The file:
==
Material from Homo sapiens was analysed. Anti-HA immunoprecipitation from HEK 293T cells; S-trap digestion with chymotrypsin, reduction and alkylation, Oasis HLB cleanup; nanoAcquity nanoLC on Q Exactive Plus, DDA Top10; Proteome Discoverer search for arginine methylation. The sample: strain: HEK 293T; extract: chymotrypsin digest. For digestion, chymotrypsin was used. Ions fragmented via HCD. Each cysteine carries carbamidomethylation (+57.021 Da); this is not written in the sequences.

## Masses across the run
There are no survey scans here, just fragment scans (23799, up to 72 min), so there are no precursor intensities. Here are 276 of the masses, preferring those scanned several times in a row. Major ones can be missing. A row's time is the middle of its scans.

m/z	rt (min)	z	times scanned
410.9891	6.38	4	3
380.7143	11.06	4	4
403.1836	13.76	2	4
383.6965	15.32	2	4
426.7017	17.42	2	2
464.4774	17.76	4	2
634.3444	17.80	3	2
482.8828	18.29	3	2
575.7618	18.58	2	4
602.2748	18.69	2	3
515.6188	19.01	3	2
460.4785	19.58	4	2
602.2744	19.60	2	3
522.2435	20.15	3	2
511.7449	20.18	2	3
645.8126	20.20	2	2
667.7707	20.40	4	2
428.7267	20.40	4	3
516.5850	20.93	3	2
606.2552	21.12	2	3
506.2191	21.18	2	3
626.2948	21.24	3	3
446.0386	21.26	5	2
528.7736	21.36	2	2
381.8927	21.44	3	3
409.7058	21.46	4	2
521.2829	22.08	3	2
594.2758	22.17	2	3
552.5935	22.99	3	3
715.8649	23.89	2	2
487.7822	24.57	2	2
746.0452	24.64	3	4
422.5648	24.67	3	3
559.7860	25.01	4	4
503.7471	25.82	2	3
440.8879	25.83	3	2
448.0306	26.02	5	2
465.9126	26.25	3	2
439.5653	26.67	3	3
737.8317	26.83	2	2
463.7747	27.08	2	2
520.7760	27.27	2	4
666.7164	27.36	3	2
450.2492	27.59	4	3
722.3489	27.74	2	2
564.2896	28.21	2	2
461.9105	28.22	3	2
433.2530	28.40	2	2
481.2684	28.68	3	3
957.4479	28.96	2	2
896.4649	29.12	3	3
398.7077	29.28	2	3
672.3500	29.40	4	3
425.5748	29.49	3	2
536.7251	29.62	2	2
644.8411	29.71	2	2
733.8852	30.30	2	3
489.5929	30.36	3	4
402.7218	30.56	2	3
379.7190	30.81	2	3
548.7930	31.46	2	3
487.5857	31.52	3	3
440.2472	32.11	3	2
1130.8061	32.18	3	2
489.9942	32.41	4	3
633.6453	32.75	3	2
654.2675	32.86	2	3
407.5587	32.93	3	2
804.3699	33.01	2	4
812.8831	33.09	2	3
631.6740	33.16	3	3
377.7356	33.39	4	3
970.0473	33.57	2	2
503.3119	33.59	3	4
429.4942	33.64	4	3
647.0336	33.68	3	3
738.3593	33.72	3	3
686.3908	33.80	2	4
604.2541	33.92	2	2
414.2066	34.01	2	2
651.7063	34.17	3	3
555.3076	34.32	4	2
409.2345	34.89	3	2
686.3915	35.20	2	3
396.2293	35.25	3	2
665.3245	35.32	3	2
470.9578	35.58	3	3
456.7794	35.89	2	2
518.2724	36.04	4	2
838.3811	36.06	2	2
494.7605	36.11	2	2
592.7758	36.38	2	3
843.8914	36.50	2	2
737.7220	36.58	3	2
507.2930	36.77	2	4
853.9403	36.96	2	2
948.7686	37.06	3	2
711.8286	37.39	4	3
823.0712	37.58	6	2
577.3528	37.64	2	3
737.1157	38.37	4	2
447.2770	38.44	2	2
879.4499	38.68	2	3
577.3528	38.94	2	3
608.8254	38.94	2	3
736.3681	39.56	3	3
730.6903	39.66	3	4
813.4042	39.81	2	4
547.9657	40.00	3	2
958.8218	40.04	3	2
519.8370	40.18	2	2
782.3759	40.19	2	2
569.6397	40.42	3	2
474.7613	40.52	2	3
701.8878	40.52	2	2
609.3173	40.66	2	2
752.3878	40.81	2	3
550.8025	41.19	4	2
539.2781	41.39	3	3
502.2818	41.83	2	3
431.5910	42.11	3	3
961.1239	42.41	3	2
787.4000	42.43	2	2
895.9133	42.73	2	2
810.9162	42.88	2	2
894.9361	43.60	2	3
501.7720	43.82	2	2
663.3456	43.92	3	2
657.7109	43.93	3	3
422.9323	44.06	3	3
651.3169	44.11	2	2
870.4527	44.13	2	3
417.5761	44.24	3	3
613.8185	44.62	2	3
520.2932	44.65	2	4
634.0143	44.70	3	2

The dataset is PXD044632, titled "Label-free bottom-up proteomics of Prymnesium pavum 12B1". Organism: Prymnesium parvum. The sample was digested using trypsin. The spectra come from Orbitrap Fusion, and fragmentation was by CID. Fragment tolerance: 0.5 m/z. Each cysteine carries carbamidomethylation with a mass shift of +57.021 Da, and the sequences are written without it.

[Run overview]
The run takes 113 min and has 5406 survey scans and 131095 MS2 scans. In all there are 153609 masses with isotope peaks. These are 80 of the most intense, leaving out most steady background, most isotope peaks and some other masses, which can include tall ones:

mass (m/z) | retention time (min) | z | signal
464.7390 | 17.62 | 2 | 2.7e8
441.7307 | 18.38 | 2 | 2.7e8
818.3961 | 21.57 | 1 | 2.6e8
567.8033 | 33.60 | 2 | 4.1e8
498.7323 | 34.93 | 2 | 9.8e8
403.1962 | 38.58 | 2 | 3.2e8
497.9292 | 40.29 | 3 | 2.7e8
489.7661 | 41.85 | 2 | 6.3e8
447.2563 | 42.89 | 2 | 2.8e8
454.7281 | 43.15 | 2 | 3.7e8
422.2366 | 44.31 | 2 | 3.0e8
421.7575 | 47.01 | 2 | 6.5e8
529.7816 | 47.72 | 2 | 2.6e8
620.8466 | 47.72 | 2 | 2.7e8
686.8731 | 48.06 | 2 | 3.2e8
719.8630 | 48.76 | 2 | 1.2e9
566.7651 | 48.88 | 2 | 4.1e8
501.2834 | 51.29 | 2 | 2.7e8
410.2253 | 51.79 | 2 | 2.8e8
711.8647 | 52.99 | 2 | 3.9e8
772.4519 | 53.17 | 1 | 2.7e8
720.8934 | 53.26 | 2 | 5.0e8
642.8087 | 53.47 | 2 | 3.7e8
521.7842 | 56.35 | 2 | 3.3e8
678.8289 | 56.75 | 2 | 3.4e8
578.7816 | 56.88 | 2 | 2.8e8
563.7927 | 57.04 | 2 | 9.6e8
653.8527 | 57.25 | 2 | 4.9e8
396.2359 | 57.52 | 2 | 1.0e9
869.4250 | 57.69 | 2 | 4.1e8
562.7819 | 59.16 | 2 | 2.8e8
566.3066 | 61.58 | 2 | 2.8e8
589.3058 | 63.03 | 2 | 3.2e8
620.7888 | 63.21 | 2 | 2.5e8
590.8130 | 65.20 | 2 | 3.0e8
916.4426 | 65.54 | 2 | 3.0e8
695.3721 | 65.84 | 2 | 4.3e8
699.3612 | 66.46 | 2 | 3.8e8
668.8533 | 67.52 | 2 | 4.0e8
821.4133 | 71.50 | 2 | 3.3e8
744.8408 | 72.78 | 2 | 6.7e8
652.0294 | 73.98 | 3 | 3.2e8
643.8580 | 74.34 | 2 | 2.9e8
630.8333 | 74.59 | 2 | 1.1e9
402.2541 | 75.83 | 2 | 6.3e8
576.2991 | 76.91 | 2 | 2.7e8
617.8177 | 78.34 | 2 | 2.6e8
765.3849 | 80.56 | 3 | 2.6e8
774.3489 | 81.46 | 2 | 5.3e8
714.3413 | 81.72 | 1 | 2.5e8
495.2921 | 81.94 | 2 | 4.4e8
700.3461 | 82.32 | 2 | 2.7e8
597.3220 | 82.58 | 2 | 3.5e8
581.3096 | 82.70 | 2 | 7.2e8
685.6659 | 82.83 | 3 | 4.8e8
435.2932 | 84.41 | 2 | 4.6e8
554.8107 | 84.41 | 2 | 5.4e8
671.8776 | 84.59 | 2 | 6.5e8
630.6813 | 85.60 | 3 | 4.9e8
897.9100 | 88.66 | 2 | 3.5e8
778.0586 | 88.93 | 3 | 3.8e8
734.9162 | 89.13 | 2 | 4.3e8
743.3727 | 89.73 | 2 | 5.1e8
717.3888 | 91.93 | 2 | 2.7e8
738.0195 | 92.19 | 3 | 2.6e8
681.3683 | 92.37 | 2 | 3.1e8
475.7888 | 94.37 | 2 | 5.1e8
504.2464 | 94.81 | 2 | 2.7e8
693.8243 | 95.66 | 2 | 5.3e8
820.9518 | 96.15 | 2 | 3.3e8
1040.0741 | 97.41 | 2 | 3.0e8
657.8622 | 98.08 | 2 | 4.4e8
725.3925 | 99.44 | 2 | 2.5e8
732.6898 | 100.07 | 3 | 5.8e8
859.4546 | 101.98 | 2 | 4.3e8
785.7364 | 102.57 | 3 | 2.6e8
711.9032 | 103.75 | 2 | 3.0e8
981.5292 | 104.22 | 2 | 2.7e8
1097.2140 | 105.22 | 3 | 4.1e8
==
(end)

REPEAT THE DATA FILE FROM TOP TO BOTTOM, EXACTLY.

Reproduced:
Material from Homo sapiens was analysed. Anti-HA immunoprecipitation from HEK 293T cells; S-trap digestion with chymotrypsin, reduction and alkylation, Oasis HLB cleanup; nanoAcquity nanoLC on Q Exactive Plus, DDA Top10; Proteome Discoverer search for arginine methylation. The sample: strain: HEK 293T; extract: chymotrypsin digest. For digestion, chymotrypsin was used. Ions fragmented via HCD. Each cysteine carries carbamidomethylation (+57.021 Da); this is not written in the sequences.

## Masses across the run
There are no survey scans here, just fragment scans (23799, up to 72 min), so there are no precursor intensities. Here are 276 of the masses, preferring those scanned several times in a row. Major ones can be missing. A row's time is the middle of its scans.

m/z	rt (min)	z	times scanned
410.9891	6.38	4	3
380.7143	11.06	4	4
403.1836	13.76	2	4
383.6965	15.32	2	4
426.7017	17.42	2	2
464.4774	17.76	4	2
634.3444	17.80	3	2
482.8828	18.29	3	2
575.7618	18.58	2	4
602.2748	18.69	2	3
515.6188	19.01	3	2
460.4785	19.58	4	2
602.2744	19.60	2	3
522.2435	20.15	3	2
511.7449	20.18	2	3
645.8126	20.20	2	2
667.7707	20.40	4	2
428.7267	20.40	4	3
516.5850	20.93	3	2
606.2552	21.12	2	3
506.2191	21.18	2	3
626.2948	21.24	3	3
446.0386	21.26	5	2
528.7736	21.36	2	2
381.8927	21.44	3	3
409.7058	21.46	4	2
521.2829	22.08	3	2
594.2758	22.17	2	3
552.5935	22.99	3	3
715.8649	23.89	2	2
487.7822	24.57	2	2
746.0452	24.64	3	4
422.5648	24.67	3	3
559.7860	25.01	4	4
503.7471	25.82	2	3
440.8879	25.83	3	2
448.0306	26.02	5	2
465.9126	26.25	3	2
439.5653	26.67	3	3
737.8317	26.83	2	2
463.7747	27.08	2	2
520.7760	27.27	2	4
666.7164	27.36	3	2
450.2492	27.59	4	3
722.3489	27.74	2	2
564.2896	28.21	2	2
461.9105	28.22	3	2
433.2530	28.40	2	2
481.2684	28.68	3	3
957.4479	28.96	2	2
896.4649	29.12	3	3
398.7077	29.28	2	3
672.3500	29.40	4	3
425.5748	29.49	3	2
536.7251	29.62	2	2
644.8411	29.71	2	2
733.8852	30.30	2	3
489.5929	30.36	3	4
402.7218	30.56	2	3
379.7190	30.81	2	3
548.7930	31.46	2	3
487.5857	31.52	3	3
440.2472	32.11	3	2
1130.8061	32.18	3	2
489.9942	32.41	4	3
633.6453	32.75	3	2
654.2675	32.86	2	3
407.5587	32.93	3	2
804.3699	33.01	2	4
812.8831	33.09	2	3
631.6740	33.16	3	3
377.7356	33.39	4	3
970.0473	33.57	2	2
503.3119	33.59	3	4
429.4942	33.64	4	3
647.0336	33.68	3	3
738.3593	33.72	3	3
686.3908	33.80	2	4
604.2541	33.92	2	2
414.2066	34.01	2	2
651.7063	34.17	3	3
555.3076	34.32	4	2
409.2345	34.89	3	2
686.3915	35.20	2	3
396.2293	35.25	3	2
665.3245	35.32	3	2
470.9578	35.58	3	3
456.7794	35.89	2	2
518.2724	36.04	4	2
838.3811	36.06	2	2
494.7605	36.11	2	2
592.7758	36.38	2	3
843.8914	36.50	2	2
737.7220	36.58	3	2
507.2930	36.77	2	4
853.9403	36.96	2	2
948.7686	37.06	3	2
711.8286	37.39	4	3
823.0712	37.58	6	2
577.3528	37.64	2	3
737.1157	38.37	4	2
447.2770	38.44	2	2
879.4499	38.68	2	3
577.3528	38.94	2	3
608.8254	38.94	2	3
736.3681	39.56	3	3
730.6903	39.66	3	4
813.4042	39.81	2	4
547.9657	40.00	3	2
958.8218	40.04	3	2
519.8370	40.18	2	2
782.3759	40.19	2	2
569.6397	40.42	3	2
474.7613	40.52	2	3
701.8878	40.52	2	2
609.3173	40.66	2	2
752.3878	40.81	2	3
550.8025	41.19	4	2
539.2781	41.39	3	3
502.2818	41.83	2	3
431.5910	42.11	3	3
961.1239	42.41	3	2
787.4000	42.43	2	2
895.9133	42.73	2	2
810.9162	42.88	2	2
894.9361	43.60	2	3
501.7720	43.82	2	2
663.3456	43.92	3	2
657.7109	43.93	3	3
422.9323	44.06	3	3
651.3169	44.11	2	2
870.4527	44.13	2	3
417.5761	44.24	3	3
613.8185	44.62	2	3
520.2932	44.65	2	4
634.0143	44.70	3	2

The dataset is PXD044632, titled "Label-free bottom-up proteomics of Prymnesium pavum 12B1". Organism: Prymnesium parvum. The sample was digested using trypsin. The spectra come from Orbitrap Fusion, and fragmentation was by CID. Fragment tolerance: 0.5 m/z. Each cysteine carries carbamidomethylation with a mass shift of +57.021 Da, and the sequences are written without it.

[Run overview]
The run takes 113 min and has 5406 survey scans and 131095 MS2 scans. In all there are 153609 masses with isotope peaks. These are 80 of the most intense, leaving out most steady background, most isotope peaks and some other masses, which can include tall ones:

mass (m/z) | retention time (min) | z | signal
464.7390 | 17.62 | 2 | 2.7e8
441.7307 | 18.38 | 2 | 2.7e8
818.3961 | 21.57 | 1 | 2.6e8
567.8033 | 33.60 | 2 | 4.1e8
498.7323 | 34.93 | 2 | 9.8e8
403.1962 | 38.58 | 2 | 3.2e8
497.9292 | 40.29 | 3 | 2.7e8
489.7661 | 41.85 | 2 | 6.3e8
447.2563 | 42.89 | 2 | 2.8e8
454.7281 | 43.15 | 2 | 3.7e8
422.2366 | 44.31 | 2 | 3.0e8
421.7575 | 47.01 | 2 | 6.5e8
529.7816 | 47.72 | 2 | 2.6e8
620.8466 | 47.72 | 2 | 2.7e8
686.8731 | 48.06 | 2 | 3.2e8
719.8630 | 48.76 | 2 | 1.2e9
566.7651 | 48.88 | 2 | 4.1e8
501.2834 | 51.29 | 2 | 2.7e8
410.2253 | 51.79 | 2 | 2.8e8
711.8647 | 52.99 | 2 | 3.9e8
772.4519 | 53.17 | 1 | 2.7e8
720.8934 | 53.26 | 2 | 5.0e8
642.8087 | 53.47 | 2 | 3.7e8
521.7842 | 56.35 | 2 | 3.3e8
678.8289 | 56.75 | 2 | 3.4e8
578.7816 | 56.88 | 2 | 2.8e8
563.7927 | 57.04 | 2 | 9.6e8
653.8527 | 57.25 | 2 | 4.9e8
396.2359 | 57.52 | 2 | 1.0e9
869.4250 | 57.69 | 2 | 4.1e8
562.7819 | 59.16 | 2 | 2.8e8
566.3066 | 61.58 | 2 | 2.8e8
589.3058 | 63.03 | 2 | 3.2e8
620.7888 | 63.21 | 2 | 2.5e8
590.8130 | 65.20 | 2 | 3.0e8
916.4426 | 65.54 | 2 | 3.0e8
695.3721 | 65.84 | 2 | 4.3e8
699.3612 | 66.46 | 2 | 3.8e8
668.8533 | 67.52 | 2 | 4.0e8
821.4133 | 71.50 | 2 | 3.3e8
744.8408 | 72.78 | 2 | 6.7e8
652.0294 | 73.98 | 3 | 3.2e8
643.8580 | 74.34 | 2 | 2.9e8
630.8333 | 74.59 | 2 | 1.1e9
402.2541 | 75.83 | 2 | 6.3e8
576.2991 | 76.91 | 2 | 2.7e8
617.8177 | 78.34 | 2 | 2.6e8
765.3849 | 80.56 | 3 | 2.6e8
774.3489 | 81.46 | 2 | 5.3e8
714.3413 | 81.72 | 1 | 2.5e8
495.2921 | 81.94 | 2 | 4.4e8
700.3461 | 82.32 | 2 | 2.7e8
597.3220 | 82.58 | 2 | 3.5e8
581.3096 | 82.70 | 2 | 7.2e8
685.6659 | 82.83 | 3 | 4.8e8
435.2932 | 84.41 | 2 | 4.6e8
554.8107 | 84.41 | 2 | 5.4e8
671.8776 | 84.59 | 2 | 6.5e8
630.6813 | 85.60 | 3 | 4.9e8
897.9100 | 88.66 | 2 | 3.5e8
778.0586 | 88.93 | 3 | 3.8e8
734.9162 | 89.13 | 2 | 4.3e8
743.3727 | 89.73 | 2 | 5.1e8
717.3888 | 91.93 | 2 | 2.7e8
738.0195 | 92.19 | 3 | 2.6e8
681.3683 | 92.37 | 2 | 3.1e8
475.7888 | 94.37 | 2 | 5.1e8
504.2464 | 94.81 | 2 | 2.7e8
693.8243 | 95.66 | 2 | 5.3e8
820.9518 | 96.15 | 2 | 3.3e8
1040.0741 | 97.41 | 2 | 3.0e8
657.8622 | 98.08 | 2 | 4.4e8
725.3925 | 99.44 | 2 | 2.5e8
732.6898 | 100.07 | 3 | 5.8e8
859.4546 | 101.98 | 2 | 4.3e8
785.7364 | 102.57 | 3 | 2.6e8
711.9032 | 103.75 | 2 | 3.0e8
981.5292 | 104.22 | 2 | 2.7e8
1097.2140 | 105.22 | 3 | 4.1e8